For all the ways you could spend—and waste—money on technology this year, the best value to be had was a pair of affordable and value-packed laptops, the HP Stream 11 and HP Stream 13. Announced by Microsoft in July and greeted by stunned disbelief, these HP Stream laptops deliver on the promise that a Windows device can be affordable without being cheap. They aren't just good enough. They're great.
Admittedly, this year's selection was a bit more contentious than last year, when the Nokia Lumia 520 ran away with the crown. But that's good news: Unlike in 2013, we now have a tremendous range of high-quality, low-cost Windows devices from which to choose. So the HP Stream laptops are winners in a much more competitive market.
And check this out: The runner-up to this selection was another HP device, the HP Stream 7, which is currently $125 at Amazon.com. And the only reason I didn't just make this a general HP Stream pick—including both tablets and laptops—is not HP's fault: It's just that the ecosystem for mobile apps in Windows 8.x is still struggling. Put simply, a Windows laptop is a better buy right now than a Windows tablet.
It's also a better buy than any Chromebook. I've come to understand the popularity of these devices, but they're still far too limited when compared to Windows laptops; heck, even Chrome itself is more full-featured on Windows than it is on a Chromebook. But with the HP Stream 11 and 13, we see Windows laptops that aren't just better than Chromebooks, but also cheaper than comparable Chromebooks. So picking one over a Chromebook is a no-brainer for most people.
HP Stream has proven so popular with my family that we now have three of them. My wife uses an HP Stream 11 at her standing desk and has declared it a far superior PC to the Microsoft Surface 2 she was previously using, mostly because the performance is so much better. My daughter has switched from an older, hand-me-down Macbook Air 11 (relax, it was running Windows 7) to another HP Stream 11. And I've been using an HP Stream 13 around the house for review purposes.
I personally prefer the Stream 13's bigger screen, and while I don't think buyers in this price segment are super-concerned about the specifics of port availability, I will point out that the Stream 13 has three USB ports to the Stream 11's two. Likewise, the Stream 13 has a microSD port, which I prefer to the Stream 11's (non-micro) SD port. Why? Because a full-sized SD card still sticks out more from the port when inserted, and could be inadvertently ejected more easily. But whatever. Both laptops offer the right level of expansion for this market, and I'd point out that either one of these Streams has more USB expandability than any Surface device, including the expensive Surface Pro 3. Shame, Microsoft, shame.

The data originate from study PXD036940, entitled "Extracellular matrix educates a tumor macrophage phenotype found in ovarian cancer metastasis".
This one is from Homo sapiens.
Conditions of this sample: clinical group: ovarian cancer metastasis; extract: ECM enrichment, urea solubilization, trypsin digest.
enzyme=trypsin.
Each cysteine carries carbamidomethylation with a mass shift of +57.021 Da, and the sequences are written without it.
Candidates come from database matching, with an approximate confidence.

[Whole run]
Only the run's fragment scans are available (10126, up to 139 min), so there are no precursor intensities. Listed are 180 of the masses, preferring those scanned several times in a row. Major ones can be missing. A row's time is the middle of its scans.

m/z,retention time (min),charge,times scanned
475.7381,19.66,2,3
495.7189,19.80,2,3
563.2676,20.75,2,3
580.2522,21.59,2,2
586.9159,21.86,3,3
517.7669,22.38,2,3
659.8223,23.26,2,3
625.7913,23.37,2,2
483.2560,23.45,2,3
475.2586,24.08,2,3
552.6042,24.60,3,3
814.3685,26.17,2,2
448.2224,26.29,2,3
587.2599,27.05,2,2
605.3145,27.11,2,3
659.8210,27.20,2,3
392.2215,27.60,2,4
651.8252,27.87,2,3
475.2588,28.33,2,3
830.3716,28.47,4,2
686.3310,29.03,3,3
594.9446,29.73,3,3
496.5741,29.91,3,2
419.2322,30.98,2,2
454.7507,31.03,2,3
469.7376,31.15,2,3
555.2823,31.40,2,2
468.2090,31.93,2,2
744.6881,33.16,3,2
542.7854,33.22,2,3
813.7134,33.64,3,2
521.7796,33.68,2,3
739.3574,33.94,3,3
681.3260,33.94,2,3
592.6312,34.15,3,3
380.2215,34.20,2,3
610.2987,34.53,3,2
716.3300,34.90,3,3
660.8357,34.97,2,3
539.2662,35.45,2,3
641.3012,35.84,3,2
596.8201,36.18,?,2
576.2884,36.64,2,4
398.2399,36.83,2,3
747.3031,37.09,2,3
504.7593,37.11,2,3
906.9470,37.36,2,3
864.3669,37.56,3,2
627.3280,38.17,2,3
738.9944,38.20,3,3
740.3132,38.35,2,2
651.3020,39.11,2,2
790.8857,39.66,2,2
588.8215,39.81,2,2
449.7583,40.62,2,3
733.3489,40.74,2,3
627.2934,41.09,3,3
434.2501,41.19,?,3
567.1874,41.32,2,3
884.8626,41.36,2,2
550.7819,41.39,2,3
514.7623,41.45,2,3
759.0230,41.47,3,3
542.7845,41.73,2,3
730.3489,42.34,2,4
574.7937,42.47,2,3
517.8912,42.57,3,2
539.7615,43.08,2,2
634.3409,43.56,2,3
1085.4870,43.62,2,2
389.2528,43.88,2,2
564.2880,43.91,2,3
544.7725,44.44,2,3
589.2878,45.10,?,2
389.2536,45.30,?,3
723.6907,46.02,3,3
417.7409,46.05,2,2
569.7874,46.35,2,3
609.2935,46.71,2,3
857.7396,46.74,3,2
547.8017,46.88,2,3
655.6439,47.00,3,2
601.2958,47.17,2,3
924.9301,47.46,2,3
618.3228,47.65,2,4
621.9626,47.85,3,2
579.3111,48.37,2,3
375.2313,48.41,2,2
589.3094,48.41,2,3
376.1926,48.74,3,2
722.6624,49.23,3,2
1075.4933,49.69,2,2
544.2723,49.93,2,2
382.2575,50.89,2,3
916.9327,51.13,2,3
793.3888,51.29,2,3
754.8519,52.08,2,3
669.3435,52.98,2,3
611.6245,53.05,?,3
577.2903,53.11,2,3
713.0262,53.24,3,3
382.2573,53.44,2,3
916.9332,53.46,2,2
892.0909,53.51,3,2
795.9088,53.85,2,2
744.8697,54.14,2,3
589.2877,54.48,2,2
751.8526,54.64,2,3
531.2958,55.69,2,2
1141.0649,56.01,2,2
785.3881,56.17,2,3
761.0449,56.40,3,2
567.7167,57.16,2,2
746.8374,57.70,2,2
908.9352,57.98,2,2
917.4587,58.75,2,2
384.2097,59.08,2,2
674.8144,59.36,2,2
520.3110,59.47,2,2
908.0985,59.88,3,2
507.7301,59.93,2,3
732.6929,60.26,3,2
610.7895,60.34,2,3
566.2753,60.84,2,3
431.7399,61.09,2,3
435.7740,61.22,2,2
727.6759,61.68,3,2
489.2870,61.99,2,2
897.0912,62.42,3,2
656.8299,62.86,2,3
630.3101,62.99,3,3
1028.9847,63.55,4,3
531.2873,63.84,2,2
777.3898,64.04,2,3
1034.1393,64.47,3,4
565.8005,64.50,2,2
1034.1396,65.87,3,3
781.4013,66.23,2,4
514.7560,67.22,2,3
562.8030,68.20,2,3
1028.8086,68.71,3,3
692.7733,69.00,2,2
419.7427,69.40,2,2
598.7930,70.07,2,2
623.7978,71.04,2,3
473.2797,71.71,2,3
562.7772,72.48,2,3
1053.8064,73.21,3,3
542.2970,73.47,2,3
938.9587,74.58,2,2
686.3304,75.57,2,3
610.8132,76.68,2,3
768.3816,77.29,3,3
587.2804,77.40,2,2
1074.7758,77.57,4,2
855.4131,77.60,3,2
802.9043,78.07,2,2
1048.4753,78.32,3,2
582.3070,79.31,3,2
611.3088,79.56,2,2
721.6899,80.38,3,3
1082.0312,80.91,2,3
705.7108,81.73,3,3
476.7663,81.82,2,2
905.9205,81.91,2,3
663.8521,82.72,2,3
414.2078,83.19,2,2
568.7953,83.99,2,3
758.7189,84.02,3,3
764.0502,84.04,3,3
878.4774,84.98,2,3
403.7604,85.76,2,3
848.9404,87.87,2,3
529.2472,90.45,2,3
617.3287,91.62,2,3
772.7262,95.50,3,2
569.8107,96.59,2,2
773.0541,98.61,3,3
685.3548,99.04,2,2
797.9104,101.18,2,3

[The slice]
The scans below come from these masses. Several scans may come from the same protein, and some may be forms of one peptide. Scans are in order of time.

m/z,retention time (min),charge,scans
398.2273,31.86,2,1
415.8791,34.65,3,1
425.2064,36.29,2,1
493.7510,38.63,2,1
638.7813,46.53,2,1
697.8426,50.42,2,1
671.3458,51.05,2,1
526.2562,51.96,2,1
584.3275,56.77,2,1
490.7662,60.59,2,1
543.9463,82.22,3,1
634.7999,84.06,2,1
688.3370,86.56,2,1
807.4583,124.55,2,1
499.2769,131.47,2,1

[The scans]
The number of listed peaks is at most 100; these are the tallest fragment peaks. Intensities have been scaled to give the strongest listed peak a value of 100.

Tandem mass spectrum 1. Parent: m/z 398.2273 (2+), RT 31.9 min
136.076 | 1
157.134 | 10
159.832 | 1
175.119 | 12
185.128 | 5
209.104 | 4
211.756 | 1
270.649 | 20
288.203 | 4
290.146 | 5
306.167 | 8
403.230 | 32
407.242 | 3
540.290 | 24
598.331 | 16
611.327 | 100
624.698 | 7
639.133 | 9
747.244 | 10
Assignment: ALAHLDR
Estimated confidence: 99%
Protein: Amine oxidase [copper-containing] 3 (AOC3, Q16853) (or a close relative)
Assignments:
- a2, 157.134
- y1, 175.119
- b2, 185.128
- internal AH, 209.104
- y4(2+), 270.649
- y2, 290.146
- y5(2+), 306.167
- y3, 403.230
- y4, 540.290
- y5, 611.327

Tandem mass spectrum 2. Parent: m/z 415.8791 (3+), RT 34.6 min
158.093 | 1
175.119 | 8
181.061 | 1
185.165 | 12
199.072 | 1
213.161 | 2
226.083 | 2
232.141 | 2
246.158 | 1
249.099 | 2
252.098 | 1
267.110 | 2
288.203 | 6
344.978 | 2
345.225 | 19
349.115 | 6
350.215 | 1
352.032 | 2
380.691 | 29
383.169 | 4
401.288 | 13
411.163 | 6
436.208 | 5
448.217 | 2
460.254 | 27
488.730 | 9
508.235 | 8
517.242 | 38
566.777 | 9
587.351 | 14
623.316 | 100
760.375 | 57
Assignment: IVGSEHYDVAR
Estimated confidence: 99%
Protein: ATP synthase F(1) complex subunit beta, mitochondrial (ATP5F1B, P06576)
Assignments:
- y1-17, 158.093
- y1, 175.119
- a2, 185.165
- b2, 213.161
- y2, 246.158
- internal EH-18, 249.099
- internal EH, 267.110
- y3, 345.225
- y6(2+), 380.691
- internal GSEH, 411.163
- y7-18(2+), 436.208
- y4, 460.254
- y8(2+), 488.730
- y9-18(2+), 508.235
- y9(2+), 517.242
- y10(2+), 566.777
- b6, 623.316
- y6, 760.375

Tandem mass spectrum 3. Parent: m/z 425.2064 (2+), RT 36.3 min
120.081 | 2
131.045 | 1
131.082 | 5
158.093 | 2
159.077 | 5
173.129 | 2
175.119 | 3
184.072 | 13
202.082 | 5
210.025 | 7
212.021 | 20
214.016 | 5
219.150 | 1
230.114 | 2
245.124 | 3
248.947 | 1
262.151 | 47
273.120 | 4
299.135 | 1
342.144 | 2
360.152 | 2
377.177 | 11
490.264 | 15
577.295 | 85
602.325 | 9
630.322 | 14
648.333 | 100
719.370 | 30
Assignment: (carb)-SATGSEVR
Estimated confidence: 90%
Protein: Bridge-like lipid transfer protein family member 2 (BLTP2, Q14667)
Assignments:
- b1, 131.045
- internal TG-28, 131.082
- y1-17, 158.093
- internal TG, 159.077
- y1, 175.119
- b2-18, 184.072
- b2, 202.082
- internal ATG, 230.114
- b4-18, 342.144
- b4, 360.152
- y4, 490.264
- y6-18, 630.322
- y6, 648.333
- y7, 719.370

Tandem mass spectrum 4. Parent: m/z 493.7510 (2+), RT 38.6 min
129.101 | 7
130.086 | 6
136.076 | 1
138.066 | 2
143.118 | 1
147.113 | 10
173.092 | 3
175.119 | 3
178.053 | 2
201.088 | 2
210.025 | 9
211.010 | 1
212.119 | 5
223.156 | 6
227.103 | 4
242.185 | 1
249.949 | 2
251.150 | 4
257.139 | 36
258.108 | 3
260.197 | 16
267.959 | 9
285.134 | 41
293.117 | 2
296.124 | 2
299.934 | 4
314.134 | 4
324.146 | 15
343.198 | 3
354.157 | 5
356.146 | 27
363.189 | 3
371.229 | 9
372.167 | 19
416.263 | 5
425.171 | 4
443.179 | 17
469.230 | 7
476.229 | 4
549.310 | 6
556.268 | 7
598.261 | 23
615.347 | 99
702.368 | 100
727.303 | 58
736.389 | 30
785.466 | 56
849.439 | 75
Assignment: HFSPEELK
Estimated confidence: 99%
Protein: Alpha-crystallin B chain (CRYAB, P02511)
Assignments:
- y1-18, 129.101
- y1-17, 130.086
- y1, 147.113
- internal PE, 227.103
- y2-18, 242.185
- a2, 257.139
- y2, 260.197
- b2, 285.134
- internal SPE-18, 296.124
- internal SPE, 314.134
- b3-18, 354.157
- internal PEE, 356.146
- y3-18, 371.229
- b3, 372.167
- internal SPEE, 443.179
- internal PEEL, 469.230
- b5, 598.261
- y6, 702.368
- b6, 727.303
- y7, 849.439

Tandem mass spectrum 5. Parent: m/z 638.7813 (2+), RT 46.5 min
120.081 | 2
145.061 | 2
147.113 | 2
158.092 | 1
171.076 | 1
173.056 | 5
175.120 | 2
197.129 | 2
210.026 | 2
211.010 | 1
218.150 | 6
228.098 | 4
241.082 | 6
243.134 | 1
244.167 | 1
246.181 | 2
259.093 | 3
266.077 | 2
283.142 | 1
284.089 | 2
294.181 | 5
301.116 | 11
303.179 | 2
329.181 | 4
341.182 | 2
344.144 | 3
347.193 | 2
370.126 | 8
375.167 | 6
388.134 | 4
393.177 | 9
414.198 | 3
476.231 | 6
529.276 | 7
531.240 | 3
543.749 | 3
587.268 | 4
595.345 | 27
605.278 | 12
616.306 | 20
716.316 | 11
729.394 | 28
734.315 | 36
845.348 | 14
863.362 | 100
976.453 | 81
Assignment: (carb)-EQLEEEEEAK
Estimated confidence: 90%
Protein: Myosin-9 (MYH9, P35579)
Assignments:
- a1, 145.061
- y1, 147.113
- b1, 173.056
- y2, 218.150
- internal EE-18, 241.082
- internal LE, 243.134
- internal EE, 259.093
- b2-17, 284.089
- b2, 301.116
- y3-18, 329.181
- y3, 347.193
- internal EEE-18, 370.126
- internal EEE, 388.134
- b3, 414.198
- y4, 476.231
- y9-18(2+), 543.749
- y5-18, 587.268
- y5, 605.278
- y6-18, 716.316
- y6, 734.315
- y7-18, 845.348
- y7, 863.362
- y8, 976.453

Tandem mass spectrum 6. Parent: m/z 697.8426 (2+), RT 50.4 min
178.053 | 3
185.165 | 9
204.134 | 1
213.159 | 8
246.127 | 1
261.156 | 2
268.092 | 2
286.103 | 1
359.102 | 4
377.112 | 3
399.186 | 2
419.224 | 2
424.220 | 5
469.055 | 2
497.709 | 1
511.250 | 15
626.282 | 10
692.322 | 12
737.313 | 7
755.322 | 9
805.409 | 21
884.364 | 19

The HP Stream 11 and 13 are not powerhouses, but then they're not meant to be. More important, I think, they are also not netbooks. They offer high-quality HD screens, full-sized keyboards that I find quite comfortable—and you know how picky I am about those two components—and a gorgeous gradient paint job that has no business being on a device in this price class. Unlike a netbook, you don't have to be embarrassed to use an HP Stream, and indeed, the beauty of these devices will draw accolades from others. They're just really nice looking laptops.
They're also real PCs. No, an Atom processor and 2 GB of RAM won't give you a great experience multitasking between Photoshop, multiple Office applications, and a web browser. But you can run all of those applications if you want, and that's the point. Apple iTunes is available, as are all other PC applications, including desktop apps, Modern (Metro) apps and of course web apps (including, cough, Chrome web apps, some of which—seriously—don't even run on Chromebooks). This is the sweet spot for app compatibility.
HP Stream isn't perfect, of course. Power users will need more horsepower, and the RAM is not upgradeable. A fairly low 32 GB of eMMC internal storage means you'll be turning to microSD/SD expansion at some point. And of course you don't get touch at these prices: You will need to step up to the HP Pavilion X2 10.1-inch Detachable 2 in 1 Laptop, which starts at $270 at Amazon.com for that capability. And maybe that's something you should consider, though I haven't tested that particular device.
HP Stream 11
Ultimately, what we come back to here is value. The HP Stream 11 costs $200 at Amazon.com and just $180 at the Microsoft Store currently. And the HP Stream 13 costs $300 at Amazon.com, or just $200 (!) at the Microsoft Store right now. (I think the Amazon prices are skewed because of demand. Normal pricing is $199 for the Stream 11 and $229 for the Stream 13.) Are you kidding me?
But wait, there's more. Both come in a choice of very vibrant colors, including the Horizon Blue I prefer and Orchid Magenta, which is currently hard to find. Both come with a one-year subscription to Office 365 Personal, which as you may know is a $69.99 value. Both include a $25 virtual gift card to the Windows Store, so you can stock up on paid apps, music, or TV shows and movies, your choice. That's $95 in freebies that you will use. You're paying just $105 to $135 for the hardware.
And someone told you Chromebook was a good deal. Pfft.
My advice here is to grab one of these Stream laptops at the Microsoft Store if possible, so you can get what's called a Signature Edition version of the device that comes sans crapware. You'll also save some money, though given the vagaries of Amazon.com pricing that could change over time. Get one for a child, or get one for yourself. But do get one if you have the need.
The HP Stream 11 and 13 pass a very important and rare test for me: These are devices I can recommend wholeheartedly without any reservations, and I don't get to do that a lot. These laptops are the real deal. Welcome back, HP.